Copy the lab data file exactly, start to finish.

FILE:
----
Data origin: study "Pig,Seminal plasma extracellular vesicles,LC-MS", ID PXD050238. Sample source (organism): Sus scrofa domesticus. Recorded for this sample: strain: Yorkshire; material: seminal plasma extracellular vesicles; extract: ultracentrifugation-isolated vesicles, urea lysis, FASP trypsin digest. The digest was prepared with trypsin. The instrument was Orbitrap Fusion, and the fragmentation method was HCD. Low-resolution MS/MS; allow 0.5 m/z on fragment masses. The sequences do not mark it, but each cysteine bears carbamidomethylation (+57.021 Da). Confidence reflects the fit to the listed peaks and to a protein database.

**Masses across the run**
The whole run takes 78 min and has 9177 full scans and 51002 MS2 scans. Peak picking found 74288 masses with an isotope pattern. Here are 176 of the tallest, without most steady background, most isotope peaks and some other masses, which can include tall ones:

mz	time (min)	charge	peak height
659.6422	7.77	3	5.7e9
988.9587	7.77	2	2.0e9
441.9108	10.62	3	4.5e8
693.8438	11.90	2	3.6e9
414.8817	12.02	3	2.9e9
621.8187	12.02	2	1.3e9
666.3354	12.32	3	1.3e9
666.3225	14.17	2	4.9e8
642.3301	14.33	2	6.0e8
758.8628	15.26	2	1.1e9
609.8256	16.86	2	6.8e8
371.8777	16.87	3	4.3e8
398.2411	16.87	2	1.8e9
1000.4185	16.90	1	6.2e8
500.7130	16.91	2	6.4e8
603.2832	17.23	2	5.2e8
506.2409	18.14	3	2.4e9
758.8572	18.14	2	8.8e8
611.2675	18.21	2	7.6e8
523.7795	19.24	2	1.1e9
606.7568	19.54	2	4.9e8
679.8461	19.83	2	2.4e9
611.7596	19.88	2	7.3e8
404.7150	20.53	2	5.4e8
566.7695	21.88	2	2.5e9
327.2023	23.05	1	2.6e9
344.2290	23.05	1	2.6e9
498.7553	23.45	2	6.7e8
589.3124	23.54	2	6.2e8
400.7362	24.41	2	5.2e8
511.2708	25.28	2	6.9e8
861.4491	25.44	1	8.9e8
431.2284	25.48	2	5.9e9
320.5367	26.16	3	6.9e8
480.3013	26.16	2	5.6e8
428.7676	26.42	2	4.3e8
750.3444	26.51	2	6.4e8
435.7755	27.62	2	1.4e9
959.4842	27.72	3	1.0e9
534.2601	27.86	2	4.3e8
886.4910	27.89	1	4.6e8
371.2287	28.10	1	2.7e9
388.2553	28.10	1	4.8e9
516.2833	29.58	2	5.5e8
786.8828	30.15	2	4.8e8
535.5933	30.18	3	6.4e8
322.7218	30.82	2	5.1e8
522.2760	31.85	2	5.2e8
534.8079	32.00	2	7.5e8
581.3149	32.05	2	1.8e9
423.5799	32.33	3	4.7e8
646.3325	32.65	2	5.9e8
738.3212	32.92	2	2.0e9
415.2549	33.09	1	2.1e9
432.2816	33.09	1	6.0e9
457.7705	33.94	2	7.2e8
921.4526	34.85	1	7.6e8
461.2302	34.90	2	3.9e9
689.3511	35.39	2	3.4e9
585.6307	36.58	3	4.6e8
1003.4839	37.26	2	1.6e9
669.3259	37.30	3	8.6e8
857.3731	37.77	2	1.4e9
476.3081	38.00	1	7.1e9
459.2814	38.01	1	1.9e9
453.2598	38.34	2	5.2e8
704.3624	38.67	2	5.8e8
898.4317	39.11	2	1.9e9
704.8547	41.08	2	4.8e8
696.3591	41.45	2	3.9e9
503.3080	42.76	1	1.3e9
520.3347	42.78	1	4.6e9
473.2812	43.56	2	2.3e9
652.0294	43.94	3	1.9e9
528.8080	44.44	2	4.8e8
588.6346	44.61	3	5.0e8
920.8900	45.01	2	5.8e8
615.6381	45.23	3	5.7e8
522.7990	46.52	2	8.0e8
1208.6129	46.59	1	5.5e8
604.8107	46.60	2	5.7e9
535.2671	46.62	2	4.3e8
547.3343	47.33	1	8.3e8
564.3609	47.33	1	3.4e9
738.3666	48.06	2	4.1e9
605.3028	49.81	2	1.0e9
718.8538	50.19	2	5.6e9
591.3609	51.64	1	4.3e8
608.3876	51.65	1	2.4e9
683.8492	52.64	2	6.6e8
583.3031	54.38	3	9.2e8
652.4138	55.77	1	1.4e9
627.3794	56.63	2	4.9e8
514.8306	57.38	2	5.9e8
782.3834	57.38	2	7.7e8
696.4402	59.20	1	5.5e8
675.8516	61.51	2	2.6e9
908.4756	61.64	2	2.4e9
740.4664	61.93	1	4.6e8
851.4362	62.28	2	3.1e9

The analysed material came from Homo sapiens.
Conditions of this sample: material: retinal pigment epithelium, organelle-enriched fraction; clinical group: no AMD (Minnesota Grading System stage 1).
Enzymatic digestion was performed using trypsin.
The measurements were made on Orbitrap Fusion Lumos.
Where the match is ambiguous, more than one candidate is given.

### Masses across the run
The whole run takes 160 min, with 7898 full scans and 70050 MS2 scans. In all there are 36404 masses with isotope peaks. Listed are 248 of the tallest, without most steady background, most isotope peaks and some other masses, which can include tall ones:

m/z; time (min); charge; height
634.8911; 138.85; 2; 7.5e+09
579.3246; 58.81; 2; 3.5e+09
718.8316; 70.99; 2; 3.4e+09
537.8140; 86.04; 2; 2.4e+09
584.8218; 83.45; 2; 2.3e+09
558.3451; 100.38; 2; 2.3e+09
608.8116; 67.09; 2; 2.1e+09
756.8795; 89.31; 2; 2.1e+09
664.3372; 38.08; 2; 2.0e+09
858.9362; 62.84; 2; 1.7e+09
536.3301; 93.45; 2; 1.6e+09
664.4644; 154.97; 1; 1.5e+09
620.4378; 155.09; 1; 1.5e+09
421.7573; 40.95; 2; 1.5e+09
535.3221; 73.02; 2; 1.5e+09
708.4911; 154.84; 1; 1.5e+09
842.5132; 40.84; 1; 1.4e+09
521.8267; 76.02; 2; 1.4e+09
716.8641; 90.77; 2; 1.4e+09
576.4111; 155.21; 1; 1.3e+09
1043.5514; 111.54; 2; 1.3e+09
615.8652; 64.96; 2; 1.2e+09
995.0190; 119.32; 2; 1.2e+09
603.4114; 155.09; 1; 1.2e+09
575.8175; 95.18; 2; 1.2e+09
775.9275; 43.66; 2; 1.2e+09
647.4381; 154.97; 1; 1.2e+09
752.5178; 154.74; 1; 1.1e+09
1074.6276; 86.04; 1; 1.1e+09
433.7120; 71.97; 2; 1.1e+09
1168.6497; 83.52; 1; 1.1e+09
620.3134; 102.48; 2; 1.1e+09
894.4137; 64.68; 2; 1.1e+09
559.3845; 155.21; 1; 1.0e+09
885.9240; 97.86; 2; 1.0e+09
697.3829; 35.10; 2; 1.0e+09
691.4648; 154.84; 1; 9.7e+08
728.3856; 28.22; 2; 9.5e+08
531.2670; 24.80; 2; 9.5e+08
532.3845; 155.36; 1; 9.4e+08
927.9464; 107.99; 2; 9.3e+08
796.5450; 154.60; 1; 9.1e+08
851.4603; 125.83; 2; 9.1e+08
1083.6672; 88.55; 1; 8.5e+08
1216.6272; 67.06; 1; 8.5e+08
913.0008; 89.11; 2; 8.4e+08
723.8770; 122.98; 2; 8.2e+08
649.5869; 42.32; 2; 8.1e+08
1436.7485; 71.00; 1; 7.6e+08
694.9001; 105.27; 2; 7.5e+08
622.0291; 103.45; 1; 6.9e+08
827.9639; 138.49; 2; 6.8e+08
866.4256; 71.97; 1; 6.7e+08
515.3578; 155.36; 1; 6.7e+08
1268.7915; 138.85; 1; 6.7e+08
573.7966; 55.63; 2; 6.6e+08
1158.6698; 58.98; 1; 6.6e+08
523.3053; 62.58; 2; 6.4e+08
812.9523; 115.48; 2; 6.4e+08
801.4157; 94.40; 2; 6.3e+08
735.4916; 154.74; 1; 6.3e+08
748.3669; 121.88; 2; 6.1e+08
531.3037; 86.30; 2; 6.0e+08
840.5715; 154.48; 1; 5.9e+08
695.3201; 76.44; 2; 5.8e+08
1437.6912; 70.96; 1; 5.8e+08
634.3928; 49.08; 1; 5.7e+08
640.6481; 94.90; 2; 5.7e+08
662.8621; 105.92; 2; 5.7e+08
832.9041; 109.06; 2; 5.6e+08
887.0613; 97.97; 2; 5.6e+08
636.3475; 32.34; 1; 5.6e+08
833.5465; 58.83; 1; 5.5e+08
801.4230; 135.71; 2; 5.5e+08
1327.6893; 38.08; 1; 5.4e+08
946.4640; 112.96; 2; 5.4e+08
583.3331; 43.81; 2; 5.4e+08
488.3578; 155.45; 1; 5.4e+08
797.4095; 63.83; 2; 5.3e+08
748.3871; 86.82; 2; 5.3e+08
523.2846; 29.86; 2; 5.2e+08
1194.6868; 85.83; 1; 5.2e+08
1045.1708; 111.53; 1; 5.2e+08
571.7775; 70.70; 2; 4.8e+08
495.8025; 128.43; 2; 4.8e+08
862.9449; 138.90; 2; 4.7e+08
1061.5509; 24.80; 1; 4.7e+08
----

Data origin: study "Pig,Seminal plasma extracellular vesicles,LC-MS", ID PXD050238. Sample source (organism): Sus scrofa domesticus. Recorded for this sample: strain: Yorkshire; material: seminal plasma extracellular vesicles; extract: ultracentrifugation-isolated vesicles, urea lysis, FASP trypsin digest. The digest was prepared with trypsin. The instrument was Orbitrap Fusion, and the fragmentation method was HCD. Low-resolution MS/MS; allow 0.5 m/z on fragment masses. The sequences do not mark it, but each cysteine bears carbamidomethylation (+57.021 Da). Confidence reflects the fit to the listed peaks and to a protein database.

**Masses across the run**
The whole run takes 78 min and has 9177 full scans and 51002 MS2 scans. Peak picking found 74288 masses with an isotope pattern. Here are 176 of the tallest, without most steady background, most isotope peaks and some other masses, which can include tall ones:

mz	time (min)	charge	peak height
659.6422	7.77	3	5.7e9
988.9587	7.77	2	2.0e9
441.9108	10.62	3	4.5e8
693.8438	11.90	2	3.6e9
414.8817	12.02	3	2.9e9
621.8187	12.02	2	1.3e9
666.3354	12.32	3	1.3e9
666.3225	14.17	2	4.9e8
642.3301	14.33	2	6.0e8
758.8628	15.26	2	1.1e9
609.8256	16.86	2	6.8e8
371.8777	16.87	3	4.3e8
398.2411	16.87	2	1.8e9
1000.4185	16.90	1	6.2e8
500.7130	16.91	2	6.4e8
603.2832	17.23	2	5.2e8
506.2409	18.14	3	2.4e9
758.8572	18.14	2	8.8e8
611.2675	18.21	2	7.6e8
523.7795	19.24	2	1.1e9
606.7568	19.54	2	4.9e8
679.8461	19.83	2	2.4e9
611.7596	19.88	2	7.3e8
404.7150	20.53	2	5.4e8
566.7695	21.88	2	2.5e9
327.2023	23.05	1	2.6e9
344.2290	23.05	1	2.6e9
498.7553	23.45	2	6.7e8
589.3124	23.54	2	6.2e8
400.7362	24.41	2	5.2e8
511.2708	25.28	2	6.9e8
861.4491	25.44	1	8.9e8
431.2284	25.48	2	5.9e9
320.5367	26.16	3	6.9e8
480.3013	26.16	2	5.6e8
428.7676	26.42	2	4.3e8
750.3444	26.51	2	6.4e8
435.7755	27.62	2	1.4e9
959.4842	27.72	3	1.0e9
534.2601	27.86	2	4.3e8
886.4910	27.89	1	4.6e8
371.2287	28.10	1	2.7e9
388.2553	28.10	1	4.8e9
516.2833	29.58	2	5.5e8
786.8828	30.15	2	4.8e8
535.5933	30.18	3	6.4e8
322.7218	30.82	2	5.1e8
522.2760	31.85	2	5.2e8
534.8079	32.00	2	7.5e8
581.3149	32.05	2	1.8e9
423.5799	32.33	3	4.7e8
646.3325	32.65	2	5.9e8
738.3212	32.92	2	2.0e9
415.2549	33.09	1	2.1e9
432.2816	33.09	1	6.0e9
457.7705	33.94	2	7.2e8
921.4526	34.85	1	7.6e8
461.2302	34.90	2	3.9e9
689.3511	35.39	2	3.4e9
585.6307	36.58	3	4.6e8
1003.4839	37.26	2	1.6e9
669.3259	37.30	3	8.6e8
857.3731	37.77	2	1.4e9
476.3081	38.00	1	7.1e9
459.2814	38.01	1	1.9e9
453.2598	38.34	2	5.2e8
704.3624	38.67	2	5.8e8
898.4317	39.11	2	1.9e9
704.8547	41.08	2	4.8e8
696.3591	41.45	2	3.9e9
503.3080	42.76	1	1.3e9
520.3347	42.78	1	4.6e9
473.2812	43.56	2	2.3e9
652.0294	43.94	3	1.9e9
528.8080	44.44	2	4.8e8
588.6346	44.61	3	5.0e8
920.8900	45.01	2	5.8e8
615.6381	45.23	3	5.7e8
522.7990	46.52	2	8.0e8
1208.6129	46.59	1	5.5e8
604.8107	46.60	2	5.7e9
535.2671	46.62	2	4.3e8
547.3343	47.33	1	8.3e8
564.3609	47.33	1	3.4e9
738.3666	48.06	2	4.1e9
605.3028	49.81	2	1.0e9
718.8538	50.19	2	5.6e9
591.3609	51.64	1	4.3e8
608.3876	51.65	1	2.4e9
683.8492	52.64	2	6.6e8
583.3031	54.38	3	9.2e8
652.4138	55.77	1	1.4e9
627.3794	56.63	2	4.9e8
514.8306	57.38	2	5.9e8
782.3834	57.38	2	7.7e8
696.4402	59.20	1	5.5e8
675.8516	61.51	2	2.6e9
908.4756	61.64	2	2.4e9
740.4664	61.93	1	4.6e8
851.4362	62.28	2	3.1e9

The analysed material came from Homo sapiens.
Conditions of this sample: material: retinal pigment epithelium, organelle-enriched fraction; clinical group: no AMD (Minnesota Grading System stage 1).
Enzymatic digestion was performed using trypsin.
The measurements were made on Orbitrap Fusion Lumos.
Where the match is ambiguous, more than one candidate is given.

### Masses across the run
The whole run takes 160 min, with 7898 full scans and 70050 MS2 scans. In all there are 36404 masses with isotope peaks. Listed are 248 of the tallest, without most steady background, most isotope peaks and some other masses, which can include tall ones:

m/z; time (min); charge; height
634.8911; 138.85; 2; 7.5e+09
579.3246; 58.81; 2; 3.5e+09
718.8316; 70.99; 2; 3.4e+09
537.8140; 86.04; 2; 2.4e+09
584.8218; 83.45; 2; 2.3e+09
558.3451; 100.38; 2; 2.3e+09
608.8116; 67.09; 2; 2.1e+09
756.8795; 89.31; 2; 2.1e+09
664.3372; 38.08; 2; 2.0e+09
858.9362; 62.84; 2; 1.7e+09
536.3301; 93.45; 2; 1.6e+09
664.4644; 154.97; 1; 1.5e+09
620.4378; 155.09; 1; 1.5e+09
421.7573; 40.95; 2; 1.5e+09
535.3221; 73.02; 2; 1.5e+09
708.4911; 154.84; 1; 1.5e+09
842.5132; 40.84; 1; 1.4e+09
521.8267; 76.02; 2; 1.4e+09
716.8641; 90.77; 2; 1.4e+09
576.4111; 155.21; 1; 1.3e+09
1043.5514; 111.54; 2; 1.3e+09
615.8652; 64.96; 2; 1.2e+09
995.0190; 119.32; 2; 1.2e+09
603.4114; 155.09; 1; 1.2e+09
575.8175; 95.18; 2; 1.2e+09
775.9275; 43.66; 2; 1.2e+09
647.4381; 154.97; 1; 1.2e+09
752.5178; 154.74; 1; 1.1e+09
1074.6276; 86.04; 1; 1.1e+09
433.7120; 71.97; 2; 1.1e+09
1168.6497; 83.52; 1; 1.1e+09
620.3134; 102.48; 2; 1.1e+09
894.4137; 64.68; 2; 1.1e+09
559.3845; 155.21; 1; 1.0e+09
885.9240; 97.86; 2; 1.0e+09
697.3829; 35.10; 2; 1.0e+09
691.4648; 154.84; 1; 9.7e+08
728.3856; 28.22; 2; 9.5e+08
531.2670; 24.80; 2; 9.5e+08
532.3845; 155.36; 1; 9.4e+08
927.9464; 107.99; 2; 9.3e+08
796.5450; 154.60; 1; 9.1e+08
851.4603; 125.83; 2; 9.1e+08
1083.6672; 88.55; 1; 8.5e+08
1216.6272; 67.06; 1; 8.5e+08
913.0008; 89.11; 2; 8.4e+08
723.8770; 122.98; 2; 8.2e+08
649.5869; 42.32; 2; 8.1e+08
1436.7485; 71.00; 1; 7.6e+08
694.9001; 105.27; 2; 7.5e+08
622.0291; 103.45; 1; 6.9e+08
827.9639; 138.49; 2; 6.8e+08
866.4256; 71.97; 1; 6.7e+08
515.3578; 155.36; 1; 6.7e+08
1268.7915; 138.85; 1; 6.7e+08
573.7966; 55.63; 2; 6.6e+08
1158.6698; 58.98; 1; 6.6e+08
523.3053; 62.58; 2; 6.4e+08
812.9523; 115.48; 2; 6.4e+08
801.4157; 94.40; 2; 6.3e+08
735.4916; 154.74; 1; 6.3e+08
748.3669; 121.88; 2; 6.1e+08
531.3037; 86.30; 2; 6.0e+08
840.5715; 154.48; 1; 5.9e+08
695.3201; 76.44; 2; 5.8e+08
1437.6912; 70.96; 1; 5.8e+08
634.3928; 49.08; 1; 5.7e+08
640.6481; 94.90; 2; 5.7e+08
662.8621; 105.92; 2; 5.7e+08
832.9041; 109.06; 2; 5.6e+08
887.0613; 97.97; 2; 5.6e+08
636.3475; 32.34; 1; 5.6e+08
833.5465; 58.83; 1; 5.5e+08
801.4230; 135.71; 2; 5.5e+08
1327.6893; 38.08; 1; 5.4e+08
946.4640; 112.96; 2; 5.4e+08
583.3331; 43.81; 2; 5.4e+08
488.3578; 155.45; 1; 5.4e+08
797.4095; 63.83; 2; 5.3e+08
748.3871; 86.82; 2; 5.3e+08
523.2846; 29.86; 2; 5.2e+08
1194.6868; 85.83; 1; 5.2e+08
1045.1708; 111.53; 1; 5.2e+08
571.7775; 70.70; 2; 4.8e+08
495.8025; 128.43; 2; 4.8e+08
862.9449; 138.90; 2; 4.7e+08
1061.5509; 24.80; 1; 4.7e+08